"I started by asking them if they could refrain from doing these things but each time I asked, the problem would escalate. I've had pellets shot into my backyard, racketball played against my car and the smell of pot when they hang out in the driveway with visitors. I'm told they think I'm a joke but I have always respected their boundries since the day I moved in and do not deserve such blatant abuse."

-- Jennifer Seymour, Sunnyvale, Calif.

"My story actually happened a few years ago. I lived in some apartments in Lindsay, California. A lady and her kids moved in and from that day on mine and my children's lives were a living hell.

"These kids (with the encouragement of their mother) stole my daughter's bike, threw oranges at our door during all hours of the day and night, put sand on my car, took our clothes out of the laundry room and threw them everywhere.

"I worked 25 miles away and my kids were at home. My oldest son being in charge. With the bike incident, my kids went to the manager who would do absolutely nothing. I ended up having to call the police from where I worked and they had to go out and get the bike back.

"The manager was friends with the mother and he would do nothing, even after we complained endlessly. Soon after complaining so much the manager then started harrassing us. As I had a year lease we had to stay until the year was up, but believe me as soon as the year was up, I was out of there.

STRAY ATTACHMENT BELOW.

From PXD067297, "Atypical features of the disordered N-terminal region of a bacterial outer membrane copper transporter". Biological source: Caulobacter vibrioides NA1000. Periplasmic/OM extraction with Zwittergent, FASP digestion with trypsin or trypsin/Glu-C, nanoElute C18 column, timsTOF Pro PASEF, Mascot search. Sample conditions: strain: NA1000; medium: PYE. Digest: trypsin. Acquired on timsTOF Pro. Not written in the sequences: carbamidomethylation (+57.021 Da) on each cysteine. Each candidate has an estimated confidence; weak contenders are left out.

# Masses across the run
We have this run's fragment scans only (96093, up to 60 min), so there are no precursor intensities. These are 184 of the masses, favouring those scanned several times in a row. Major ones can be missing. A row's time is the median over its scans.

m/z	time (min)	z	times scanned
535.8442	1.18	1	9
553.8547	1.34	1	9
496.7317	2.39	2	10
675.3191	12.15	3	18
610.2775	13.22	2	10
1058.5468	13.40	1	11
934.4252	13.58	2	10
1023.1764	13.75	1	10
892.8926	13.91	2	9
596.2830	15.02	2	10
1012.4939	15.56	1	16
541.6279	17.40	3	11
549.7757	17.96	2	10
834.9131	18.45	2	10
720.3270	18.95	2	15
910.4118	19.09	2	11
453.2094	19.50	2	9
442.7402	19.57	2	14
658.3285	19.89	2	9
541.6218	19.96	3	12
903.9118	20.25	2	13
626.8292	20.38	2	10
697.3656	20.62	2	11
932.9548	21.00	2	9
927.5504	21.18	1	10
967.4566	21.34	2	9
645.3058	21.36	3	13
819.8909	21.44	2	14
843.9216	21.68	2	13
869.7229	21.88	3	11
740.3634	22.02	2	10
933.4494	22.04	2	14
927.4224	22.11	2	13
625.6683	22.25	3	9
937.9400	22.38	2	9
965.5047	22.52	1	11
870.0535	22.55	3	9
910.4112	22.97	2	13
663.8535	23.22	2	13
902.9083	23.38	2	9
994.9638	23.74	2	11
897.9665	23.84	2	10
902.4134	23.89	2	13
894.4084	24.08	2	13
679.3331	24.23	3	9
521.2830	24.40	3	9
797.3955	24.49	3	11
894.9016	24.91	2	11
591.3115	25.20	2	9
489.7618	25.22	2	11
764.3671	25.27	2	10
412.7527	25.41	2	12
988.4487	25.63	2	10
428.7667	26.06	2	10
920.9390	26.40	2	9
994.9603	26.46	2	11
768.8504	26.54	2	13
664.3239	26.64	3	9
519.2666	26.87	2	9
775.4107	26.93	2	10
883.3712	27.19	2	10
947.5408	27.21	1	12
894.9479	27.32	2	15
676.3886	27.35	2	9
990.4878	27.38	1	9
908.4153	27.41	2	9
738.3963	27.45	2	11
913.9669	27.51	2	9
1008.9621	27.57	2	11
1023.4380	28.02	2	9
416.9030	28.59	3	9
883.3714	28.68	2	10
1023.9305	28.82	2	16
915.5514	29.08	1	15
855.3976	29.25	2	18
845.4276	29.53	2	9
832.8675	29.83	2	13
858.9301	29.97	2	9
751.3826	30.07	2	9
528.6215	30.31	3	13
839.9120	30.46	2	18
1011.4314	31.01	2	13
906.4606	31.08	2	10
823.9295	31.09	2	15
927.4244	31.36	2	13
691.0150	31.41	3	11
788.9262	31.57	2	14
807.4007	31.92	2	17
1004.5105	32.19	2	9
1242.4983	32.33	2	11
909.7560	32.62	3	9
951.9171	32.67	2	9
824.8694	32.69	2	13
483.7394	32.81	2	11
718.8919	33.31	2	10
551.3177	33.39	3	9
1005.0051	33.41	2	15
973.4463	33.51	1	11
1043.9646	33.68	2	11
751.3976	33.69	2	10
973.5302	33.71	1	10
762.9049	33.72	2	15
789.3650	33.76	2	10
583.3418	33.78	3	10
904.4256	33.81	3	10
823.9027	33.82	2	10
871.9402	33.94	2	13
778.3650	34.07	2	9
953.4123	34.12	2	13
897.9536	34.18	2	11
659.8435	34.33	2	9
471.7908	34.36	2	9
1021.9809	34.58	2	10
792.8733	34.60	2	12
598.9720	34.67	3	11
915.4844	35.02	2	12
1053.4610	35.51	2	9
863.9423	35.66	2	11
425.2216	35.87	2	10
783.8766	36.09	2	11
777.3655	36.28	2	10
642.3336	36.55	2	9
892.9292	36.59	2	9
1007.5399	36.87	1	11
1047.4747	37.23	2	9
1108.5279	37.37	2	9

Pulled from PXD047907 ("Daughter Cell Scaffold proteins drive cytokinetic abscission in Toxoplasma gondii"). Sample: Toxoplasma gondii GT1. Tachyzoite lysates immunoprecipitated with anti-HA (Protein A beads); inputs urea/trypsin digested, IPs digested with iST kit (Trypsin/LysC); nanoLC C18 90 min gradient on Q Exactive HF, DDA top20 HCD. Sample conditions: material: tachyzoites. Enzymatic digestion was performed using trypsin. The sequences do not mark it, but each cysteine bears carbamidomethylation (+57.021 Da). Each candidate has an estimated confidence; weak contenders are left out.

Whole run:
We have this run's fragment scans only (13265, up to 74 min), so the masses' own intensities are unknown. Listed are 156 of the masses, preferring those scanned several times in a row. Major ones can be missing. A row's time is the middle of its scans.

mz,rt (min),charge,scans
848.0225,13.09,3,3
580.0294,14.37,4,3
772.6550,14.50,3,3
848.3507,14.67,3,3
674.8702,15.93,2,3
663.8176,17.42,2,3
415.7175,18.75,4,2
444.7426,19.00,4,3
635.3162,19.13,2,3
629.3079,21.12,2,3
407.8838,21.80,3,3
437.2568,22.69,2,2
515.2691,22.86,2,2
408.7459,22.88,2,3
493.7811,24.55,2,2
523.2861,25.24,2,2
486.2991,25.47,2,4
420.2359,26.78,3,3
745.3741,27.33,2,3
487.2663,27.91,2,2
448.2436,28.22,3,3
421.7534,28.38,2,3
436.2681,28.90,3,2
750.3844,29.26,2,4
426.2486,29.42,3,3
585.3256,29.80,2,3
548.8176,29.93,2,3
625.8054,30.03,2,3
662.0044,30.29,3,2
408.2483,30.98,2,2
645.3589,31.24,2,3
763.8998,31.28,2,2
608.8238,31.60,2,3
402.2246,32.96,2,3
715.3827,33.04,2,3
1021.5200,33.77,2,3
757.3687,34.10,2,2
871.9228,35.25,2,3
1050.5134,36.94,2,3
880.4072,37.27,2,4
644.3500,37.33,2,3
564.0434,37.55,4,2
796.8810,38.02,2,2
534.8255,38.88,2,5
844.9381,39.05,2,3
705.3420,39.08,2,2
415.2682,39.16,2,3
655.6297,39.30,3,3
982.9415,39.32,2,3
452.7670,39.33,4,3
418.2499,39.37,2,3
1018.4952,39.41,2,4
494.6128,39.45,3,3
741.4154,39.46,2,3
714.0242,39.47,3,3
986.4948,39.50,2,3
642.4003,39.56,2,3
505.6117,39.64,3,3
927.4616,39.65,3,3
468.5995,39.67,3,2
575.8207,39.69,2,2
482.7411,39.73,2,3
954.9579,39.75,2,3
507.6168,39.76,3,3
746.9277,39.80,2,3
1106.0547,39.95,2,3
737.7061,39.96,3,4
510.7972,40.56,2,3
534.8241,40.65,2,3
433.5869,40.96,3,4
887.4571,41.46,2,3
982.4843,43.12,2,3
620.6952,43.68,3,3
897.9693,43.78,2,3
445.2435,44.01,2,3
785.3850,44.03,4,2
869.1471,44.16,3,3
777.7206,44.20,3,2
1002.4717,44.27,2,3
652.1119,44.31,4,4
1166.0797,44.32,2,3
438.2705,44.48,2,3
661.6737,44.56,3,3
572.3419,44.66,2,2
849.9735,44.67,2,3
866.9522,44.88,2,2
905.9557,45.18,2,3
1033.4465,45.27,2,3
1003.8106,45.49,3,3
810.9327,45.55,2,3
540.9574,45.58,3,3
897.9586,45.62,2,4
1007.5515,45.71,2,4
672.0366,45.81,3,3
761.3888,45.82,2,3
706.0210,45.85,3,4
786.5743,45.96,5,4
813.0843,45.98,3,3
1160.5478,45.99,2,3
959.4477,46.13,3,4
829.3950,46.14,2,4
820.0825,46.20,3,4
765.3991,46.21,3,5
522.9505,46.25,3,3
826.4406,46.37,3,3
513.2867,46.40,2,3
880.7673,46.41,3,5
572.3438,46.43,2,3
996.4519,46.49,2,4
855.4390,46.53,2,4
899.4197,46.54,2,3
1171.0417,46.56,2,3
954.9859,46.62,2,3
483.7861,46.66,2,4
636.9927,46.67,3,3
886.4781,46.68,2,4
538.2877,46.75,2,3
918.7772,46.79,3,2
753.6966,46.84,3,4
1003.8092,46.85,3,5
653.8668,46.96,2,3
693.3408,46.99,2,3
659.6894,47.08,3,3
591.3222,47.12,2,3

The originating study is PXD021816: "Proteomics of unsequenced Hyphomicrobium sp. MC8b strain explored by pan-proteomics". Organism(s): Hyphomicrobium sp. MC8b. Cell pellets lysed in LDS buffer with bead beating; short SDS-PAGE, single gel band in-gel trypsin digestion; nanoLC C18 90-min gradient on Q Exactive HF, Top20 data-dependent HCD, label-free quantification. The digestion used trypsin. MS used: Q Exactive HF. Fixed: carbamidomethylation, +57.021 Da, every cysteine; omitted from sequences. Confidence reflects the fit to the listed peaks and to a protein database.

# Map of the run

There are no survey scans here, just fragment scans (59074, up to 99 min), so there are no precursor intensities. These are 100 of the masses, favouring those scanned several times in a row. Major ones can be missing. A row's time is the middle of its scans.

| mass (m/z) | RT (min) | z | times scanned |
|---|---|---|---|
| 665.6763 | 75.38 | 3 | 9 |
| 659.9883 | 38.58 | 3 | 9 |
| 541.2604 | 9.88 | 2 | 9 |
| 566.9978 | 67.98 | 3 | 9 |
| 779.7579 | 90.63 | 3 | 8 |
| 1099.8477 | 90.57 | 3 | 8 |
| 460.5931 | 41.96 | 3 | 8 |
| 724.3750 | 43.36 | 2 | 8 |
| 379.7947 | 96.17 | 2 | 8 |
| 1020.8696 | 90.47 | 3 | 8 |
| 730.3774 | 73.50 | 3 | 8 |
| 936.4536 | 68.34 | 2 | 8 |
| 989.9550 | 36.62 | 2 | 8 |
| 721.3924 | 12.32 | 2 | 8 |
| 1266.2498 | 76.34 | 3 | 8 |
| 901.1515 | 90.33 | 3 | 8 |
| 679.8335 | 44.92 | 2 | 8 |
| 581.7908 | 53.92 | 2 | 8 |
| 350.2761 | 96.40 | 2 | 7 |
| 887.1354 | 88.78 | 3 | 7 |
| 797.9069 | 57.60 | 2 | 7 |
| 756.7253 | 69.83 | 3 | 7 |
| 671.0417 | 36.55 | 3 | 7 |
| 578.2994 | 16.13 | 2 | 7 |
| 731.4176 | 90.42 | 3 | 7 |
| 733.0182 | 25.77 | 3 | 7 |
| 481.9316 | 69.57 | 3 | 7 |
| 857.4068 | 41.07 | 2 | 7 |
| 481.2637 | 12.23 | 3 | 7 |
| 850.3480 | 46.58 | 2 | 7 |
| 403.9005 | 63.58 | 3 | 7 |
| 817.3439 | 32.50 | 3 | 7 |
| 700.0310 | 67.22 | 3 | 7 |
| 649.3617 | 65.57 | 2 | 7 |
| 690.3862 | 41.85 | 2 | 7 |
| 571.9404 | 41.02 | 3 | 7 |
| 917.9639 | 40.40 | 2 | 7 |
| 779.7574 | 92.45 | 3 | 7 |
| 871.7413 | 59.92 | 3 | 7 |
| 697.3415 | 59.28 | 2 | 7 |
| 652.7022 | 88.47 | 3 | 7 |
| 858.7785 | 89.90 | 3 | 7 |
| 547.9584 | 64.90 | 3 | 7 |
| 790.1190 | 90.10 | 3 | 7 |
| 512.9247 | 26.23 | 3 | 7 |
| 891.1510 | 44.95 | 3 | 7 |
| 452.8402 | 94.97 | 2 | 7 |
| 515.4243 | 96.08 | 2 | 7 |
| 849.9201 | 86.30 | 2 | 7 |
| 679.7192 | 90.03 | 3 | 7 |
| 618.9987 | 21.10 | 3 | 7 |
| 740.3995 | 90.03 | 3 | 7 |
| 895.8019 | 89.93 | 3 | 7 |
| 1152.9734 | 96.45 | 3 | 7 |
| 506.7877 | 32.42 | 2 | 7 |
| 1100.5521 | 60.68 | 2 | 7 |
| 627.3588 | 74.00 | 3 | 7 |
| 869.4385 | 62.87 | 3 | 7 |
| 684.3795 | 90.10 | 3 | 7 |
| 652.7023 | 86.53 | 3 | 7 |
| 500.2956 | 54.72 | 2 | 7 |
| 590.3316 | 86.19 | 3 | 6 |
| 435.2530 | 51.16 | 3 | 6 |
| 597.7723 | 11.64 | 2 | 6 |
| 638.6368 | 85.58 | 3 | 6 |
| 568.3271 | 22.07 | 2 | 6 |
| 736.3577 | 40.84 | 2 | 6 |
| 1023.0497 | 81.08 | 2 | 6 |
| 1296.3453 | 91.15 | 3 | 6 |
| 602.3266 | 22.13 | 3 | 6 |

"I heard through other neighbors later that the woman and her kids then started causing problems for the manager. I am a firm believer in what goes around comes around and if the manager had done something about them when they started the problems then maybe he could have been done with them."

-- Arline Martinez, Ontario, Wis.

"We moved into our home in November of 2006, and right off our we knew we made a mistake. The first thing he said to us (He didn't introduce himself) was this is a quiet neighborhood, what kind of weedeater do you have, we prefer you buy an electric one. Then we didn't speak to him again until the spring of 2007.

"We began cleanup of the property, which took several weeks, removing trees, shrubs & other debris left by the previous owner. He would just stand in his yard and stare or sneak up to his second floor bedroom and peek through the curtains. (Creepy.)

"He began to mow his grass but we noticed he was mowing almost to the side of our home. ... Always blowing the debris into our yard and toward our belongings. At our car, even when we were cleaning out the car he mowed to the property line and blew the debris into our car while we were in it cleaning.

"Needless to say we hired a surveyor to survey the property and had pins put in. While the surveyor was there he took out the lawn mower and mowed over the pins shredding the ribbons. Next thing we knew the pins came up missing.

"We couldn't afford a fence so we planted a line of shrubs to separate from him. We took all winter to choose the correct ones, we bought shrubs that grow straight up so they did not encroach on his property. We even went to the borough and got a permit even though we did not need one."

-- Brandy Bennett, Grove City, Pa.